Global equity markets were higher on Sunday night after the Bank of Japan issued yet another stimulus package, their latest attempt in a decades-long effort to boost Japanese economic output.  Other central banks, including the US Federal Reserve, are also meeting this week.  By enabling debt-fueled spending by governments, central banks have proven they can inflate Wall Street paper assets via aggressive intervention to suppress interest rates & expand money supply. But they have been far less effective at boosting the Main Street economic growth around the world.  With bond markets rate of return suppressed near or below zero by central bank debt buying, investors continue to pile into “hot” stocks like Amazon & Netflix even though those relatively mature companies trade at more than 100 times earnings.  Investors continue to value the “cult” stock of Tesla—a company that has NEVER made an annual profit & shows only 2 quarters of profits during the past 15 years—as more than TWICE as valuable than the Big Three US auto companies of GM, Ford & Fiat Chrysler COMBINED!  As money gravitates towards equities, money continues to flow out of the commodities that drive the rural economy.  Investors are pricing in Depression for rural America even as they forecast renewed Glory Days for the biggest corporations.  For now, there is a enormous disconnect between Main Street (20%+ unemployment) & Wall Street equities (trading at price-to-earnings ratios that have been higher only 6% of the time).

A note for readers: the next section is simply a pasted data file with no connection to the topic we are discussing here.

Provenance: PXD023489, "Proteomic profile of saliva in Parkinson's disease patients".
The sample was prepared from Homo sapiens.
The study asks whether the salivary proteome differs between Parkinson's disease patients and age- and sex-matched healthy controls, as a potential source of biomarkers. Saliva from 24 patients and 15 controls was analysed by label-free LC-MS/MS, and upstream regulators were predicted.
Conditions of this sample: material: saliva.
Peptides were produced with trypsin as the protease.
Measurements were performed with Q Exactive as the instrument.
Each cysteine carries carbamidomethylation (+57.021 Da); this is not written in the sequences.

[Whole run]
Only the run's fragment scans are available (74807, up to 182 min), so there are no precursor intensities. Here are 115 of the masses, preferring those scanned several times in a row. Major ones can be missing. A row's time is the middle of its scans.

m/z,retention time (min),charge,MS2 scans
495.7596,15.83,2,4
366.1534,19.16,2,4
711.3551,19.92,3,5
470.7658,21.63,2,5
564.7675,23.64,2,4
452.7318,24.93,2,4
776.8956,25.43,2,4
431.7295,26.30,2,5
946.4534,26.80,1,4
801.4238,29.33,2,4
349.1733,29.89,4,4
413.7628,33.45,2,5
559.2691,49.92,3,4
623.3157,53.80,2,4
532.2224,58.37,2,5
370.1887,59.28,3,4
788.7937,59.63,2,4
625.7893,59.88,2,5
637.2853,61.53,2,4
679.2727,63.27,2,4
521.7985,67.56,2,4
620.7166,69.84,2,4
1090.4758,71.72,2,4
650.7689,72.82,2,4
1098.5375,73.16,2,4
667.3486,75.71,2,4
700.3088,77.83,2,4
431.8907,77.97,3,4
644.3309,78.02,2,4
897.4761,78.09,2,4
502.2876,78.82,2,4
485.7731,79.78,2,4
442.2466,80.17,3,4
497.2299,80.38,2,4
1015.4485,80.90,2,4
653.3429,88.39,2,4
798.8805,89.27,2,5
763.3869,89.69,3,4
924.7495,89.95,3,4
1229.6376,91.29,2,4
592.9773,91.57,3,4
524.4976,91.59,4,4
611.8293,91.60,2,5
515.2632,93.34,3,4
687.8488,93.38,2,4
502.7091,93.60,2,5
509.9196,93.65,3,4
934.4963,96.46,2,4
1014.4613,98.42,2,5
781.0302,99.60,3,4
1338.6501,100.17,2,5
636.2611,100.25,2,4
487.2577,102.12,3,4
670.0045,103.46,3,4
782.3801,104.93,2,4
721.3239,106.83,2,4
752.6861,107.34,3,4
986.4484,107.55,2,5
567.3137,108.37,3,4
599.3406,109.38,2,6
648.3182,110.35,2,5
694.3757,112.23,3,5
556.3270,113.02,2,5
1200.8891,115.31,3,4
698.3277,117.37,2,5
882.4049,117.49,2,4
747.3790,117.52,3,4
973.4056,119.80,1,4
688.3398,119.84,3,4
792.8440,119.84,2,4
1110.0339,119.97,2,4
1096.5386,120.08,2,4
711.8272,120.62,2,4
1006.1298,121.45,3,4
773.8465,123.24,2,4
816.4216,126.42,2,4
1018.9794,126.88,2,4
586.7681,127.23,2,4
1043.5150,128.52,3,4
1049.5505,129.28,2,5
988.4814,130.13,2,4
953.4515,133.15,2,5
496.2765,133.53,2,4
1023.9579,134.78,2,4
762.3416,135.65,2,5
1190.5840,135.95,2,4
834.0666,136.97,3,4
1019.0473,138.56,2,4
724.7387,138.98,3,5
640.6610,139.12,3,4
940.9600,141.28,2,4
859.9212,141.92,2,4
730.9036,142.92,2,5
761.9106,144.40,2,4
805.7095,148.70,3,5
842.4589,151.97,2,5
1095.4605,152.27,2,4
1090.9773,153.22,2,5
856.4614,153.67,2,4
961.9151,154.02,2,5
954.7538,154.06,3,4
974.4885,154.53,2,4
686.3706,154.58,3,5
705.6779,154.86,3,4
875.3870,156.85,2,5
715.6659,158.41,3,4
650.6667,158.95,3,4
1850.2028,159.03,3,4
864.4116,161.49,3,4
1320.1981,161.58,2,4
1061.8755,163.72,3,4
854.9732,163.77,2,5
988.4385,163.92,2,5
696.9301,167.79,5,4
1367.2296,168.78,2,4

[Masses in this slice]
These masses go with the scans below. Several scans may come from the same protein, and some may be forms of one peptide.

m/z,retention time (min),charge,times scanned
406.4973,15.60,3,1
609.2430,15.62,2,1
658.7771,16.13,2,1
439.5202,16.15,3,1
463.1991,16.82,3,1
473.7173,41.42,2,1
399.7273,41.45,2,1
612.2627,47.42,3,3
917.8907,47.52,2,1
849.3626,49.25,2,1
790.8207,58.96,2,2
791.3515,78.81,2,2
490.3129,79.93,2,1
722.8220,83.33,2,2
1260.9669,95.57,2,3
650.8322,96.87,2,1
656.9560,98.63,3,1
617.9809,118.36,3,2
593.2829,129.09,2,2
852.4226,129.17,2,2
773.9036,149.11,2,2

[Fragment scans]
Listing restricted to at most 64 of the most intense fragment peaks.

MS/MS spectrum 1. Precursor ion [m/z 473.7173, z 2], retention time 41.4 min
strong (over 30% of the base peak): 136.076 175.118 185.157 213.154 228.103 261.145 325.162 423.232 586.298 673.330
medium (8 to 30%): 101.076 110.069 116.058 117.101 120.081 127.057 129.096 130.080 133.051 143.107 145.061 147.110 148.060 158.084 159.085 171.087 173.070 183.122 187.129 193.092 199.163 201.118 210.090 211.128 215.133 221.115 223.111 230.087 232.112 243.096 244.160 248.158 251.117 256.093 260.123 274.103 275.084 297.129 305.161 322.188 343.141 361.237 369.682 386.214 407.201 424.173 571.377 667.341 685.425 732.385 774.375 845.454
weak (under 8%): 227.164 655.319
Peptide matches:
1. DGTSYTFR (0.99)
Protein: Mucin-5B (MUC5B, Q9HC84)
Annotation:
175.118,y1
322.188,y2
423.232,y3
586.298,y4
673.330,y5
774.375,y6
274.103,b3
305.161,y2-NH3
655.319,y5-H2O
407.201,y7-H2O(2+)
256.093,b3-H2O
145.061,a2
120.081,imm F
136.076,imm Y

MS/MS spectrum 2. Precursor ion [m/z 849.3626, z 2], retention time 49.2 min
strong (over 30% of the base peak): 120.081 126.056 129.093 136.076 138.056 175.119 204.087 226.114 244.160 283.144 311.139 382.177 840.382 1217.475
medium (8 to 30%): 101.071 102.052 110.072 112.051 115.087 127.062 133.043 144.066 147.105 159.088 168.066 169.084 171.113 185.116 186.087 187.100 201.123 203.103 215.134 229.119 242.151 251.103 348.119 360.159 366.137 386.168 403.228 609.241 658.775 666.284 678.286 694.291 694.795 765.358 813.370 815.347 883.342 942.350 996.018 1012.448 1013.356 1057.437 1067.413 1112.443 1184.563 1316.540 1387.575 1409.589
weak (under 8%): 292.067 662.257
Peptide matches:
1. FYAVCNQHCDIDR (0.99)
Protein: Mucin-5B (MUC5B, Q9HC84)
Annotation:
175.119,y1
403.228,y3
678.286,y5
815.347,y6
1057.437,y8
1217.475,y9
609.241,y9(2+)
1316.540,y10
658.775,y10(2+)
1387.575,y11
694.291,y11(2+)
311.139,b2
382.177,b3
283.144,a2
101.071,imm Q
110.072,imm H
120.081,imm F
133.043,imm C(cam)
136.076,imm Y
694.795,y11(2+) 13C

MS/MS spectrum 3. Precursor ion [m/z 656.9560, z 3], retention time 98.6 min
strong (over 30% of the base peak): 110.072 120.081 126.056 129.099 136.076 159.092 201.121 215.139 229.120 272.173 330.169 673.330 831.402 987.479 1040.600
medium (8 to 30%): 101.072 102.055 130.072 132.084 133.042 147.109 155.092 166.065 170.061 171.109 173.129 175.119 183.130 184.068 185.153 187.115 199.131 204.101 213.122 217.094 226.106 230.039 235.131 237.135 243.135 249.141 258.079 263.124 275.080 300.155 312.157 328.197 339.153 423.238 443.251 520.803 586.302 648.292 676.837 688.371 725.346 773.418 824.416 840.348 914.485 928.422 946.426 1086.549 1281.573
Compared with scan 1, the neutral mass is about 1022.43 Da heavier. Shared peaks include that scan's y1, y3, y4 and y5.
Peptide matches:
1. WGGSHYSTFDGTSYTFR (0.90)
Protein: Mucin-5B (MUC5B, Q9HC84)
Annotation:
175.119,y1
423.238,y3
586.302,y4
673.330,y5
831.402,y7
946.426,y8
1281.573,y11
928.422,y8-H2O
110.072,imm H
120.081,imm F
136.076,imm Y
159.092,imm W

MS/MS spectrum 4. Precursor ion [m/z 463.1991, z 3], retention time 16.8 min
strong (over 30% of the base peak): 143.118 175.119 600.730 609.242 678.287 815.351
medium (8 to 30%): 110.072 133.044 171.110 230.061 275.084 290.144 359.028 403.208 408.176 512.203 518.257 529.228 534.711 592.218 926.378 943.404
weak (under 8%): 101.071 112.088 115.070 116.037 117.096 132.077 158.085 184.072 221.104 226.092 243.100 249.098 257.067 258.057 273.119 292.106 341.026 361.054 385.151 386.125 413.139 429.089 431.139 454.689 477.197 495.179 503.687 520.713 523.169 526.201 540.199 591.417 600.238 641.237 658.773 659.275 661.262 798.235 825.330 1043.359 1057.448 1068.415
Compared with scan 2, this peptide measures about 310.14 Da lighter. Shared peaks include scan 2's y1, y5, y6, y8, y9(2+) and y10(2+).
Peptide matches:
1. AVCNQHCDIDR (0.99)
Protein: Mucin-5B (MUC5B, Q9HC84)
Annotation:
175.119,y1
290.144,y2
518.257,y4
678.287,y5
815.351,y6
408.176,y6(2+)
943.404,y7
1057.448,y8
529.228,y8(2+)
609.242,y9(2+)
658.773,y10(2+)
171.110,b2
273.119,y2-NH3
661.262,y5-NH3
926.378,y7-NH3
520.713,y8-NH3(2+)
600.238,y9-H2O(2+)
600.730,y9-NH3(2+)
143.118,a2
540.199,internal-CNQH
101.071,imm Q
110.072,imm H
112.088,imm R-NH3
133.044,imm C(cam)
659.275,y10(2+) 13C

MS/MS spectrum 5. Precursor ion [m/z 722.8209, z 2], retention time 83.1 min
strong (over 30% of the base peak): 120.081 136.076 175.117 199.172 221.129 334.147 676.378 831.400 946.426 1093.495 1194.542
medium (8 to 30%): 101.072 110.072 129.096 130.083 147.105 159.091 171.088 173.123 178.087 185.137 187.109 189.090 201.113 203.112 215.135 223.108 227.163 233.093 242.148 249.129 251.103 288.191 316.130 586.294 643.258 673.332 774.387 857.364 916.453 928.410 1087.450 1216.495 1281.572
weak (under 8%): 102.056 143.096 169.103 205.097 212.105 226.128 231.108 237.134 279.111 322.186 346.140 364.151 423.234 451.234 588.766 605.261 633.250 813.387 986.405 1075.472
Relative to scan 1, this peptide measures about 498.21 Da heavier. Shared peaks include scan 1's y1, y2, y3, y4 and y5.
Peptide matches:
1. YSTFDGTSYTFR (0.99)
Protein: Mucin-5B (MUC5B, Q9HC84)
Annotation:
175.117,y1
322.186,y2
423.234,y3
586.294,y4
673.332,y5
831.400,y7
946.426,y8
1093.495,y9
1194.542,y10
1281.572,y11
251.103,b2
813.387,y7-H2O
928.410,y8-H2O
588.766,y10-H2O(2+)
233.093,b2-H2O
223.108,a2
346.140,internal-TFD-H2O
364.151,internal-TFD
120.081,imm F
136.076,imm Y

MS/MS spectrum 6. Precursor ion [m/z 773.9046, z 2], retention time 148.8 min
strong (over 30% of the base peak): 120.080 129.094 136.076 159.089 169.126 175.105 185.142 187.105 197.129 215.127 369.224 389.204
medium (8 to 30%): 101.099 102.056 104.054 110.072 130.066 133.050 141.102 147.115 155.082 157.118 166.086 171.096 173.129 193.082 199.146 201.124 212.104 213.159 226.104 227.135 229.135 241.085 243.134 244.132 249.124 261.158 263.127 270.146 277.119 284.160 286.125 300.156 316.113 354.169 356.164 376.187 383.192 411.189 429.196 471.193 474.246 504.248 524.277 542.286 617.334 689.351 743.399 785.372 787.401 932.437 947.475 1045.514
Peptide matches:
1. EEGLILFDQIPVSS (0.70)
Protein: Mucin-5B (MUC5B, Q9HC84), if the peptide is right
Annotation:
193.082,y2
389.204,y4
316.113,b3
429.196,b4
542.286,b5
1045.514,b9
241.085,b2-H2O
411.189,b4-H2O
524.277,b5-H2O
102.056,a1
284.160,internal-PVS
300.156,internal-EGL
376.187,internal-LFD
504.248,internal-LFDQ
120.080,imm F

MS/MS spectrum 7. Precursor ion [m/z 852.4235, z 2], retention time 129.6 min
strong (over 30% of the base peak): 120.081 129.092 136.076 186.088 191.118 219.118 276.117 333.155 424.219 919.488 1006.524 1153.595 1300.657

Corn extended its losses, wheat maintained its overnight setback, but beans turned slightly higher by late Monday morning.  This morning’s USDA Weekly Grain Export Inspections data for the week ended April 23 was an improvement from prior weeks, but shipments for corn (42.446 mb) barely reached the average needed (42.0 mb) to reach USDA’s export forecast, & soybeans (20.420 mb) & wheat (18.421 mb) shipments fell far short the of 27.5 mb & 28.7 mb average paces, respectively, needed to reach USDA’s 2019/20 export forecasts.  Grain sorghum exports (8.939 mb) were again robust with China (8.128 mb) the dominant destination.  Japan (16.640 mb), South Korea (10.165 mb) & Mexico (8.351 mb) took most of last week’s corn, while Egypt (4.739 mb), Mexico (3.531 mb), Indonesia (2.792 mb), Japan (2.745 mb), China (2.679 mb) & Morocco (1.047 mb) were the only nations taking at least 1 mb of US beans last week.  Mexico (3.067 mb), Thailand (2.968 mb) & South Korea (2.400 mb) topped the list of 12 nations that shipped at least 0.402 mb of US wheat last week.  Cumulative corn inspections now stand at just 877.7 mb—down 486.6 mb from last year & the least exports at week #34 since 2012/13.  Soybean inspections have reached 1,230.1 mb--up 71.3 mb from last year, but the second-worst shipments since 2011/12 at week #34. Wheat inspections now total 826.8 mb—up 40.1 mb from last year’s rate & the highest for market week #47 in three years.  Wheat inspections have been below last year for seven of the most recent 10 weeks, suggesting exports are unlikely to exceed USDA’s 985 mb export projection. With May crude oil still down $4.35/barrel during the noon hour, May corn futures were down 10c, Dec. 2020 corn was 7.25c lower, May beans were down 2.25c, Nov. beans were 1/4c lower, May soymeal was down $2.00/ton, May soyoil was 0.19c/lb. lower, May soft red winter wheat was down 7.75c, & July SRW wheat was 7.5c lower at 12:28 pm.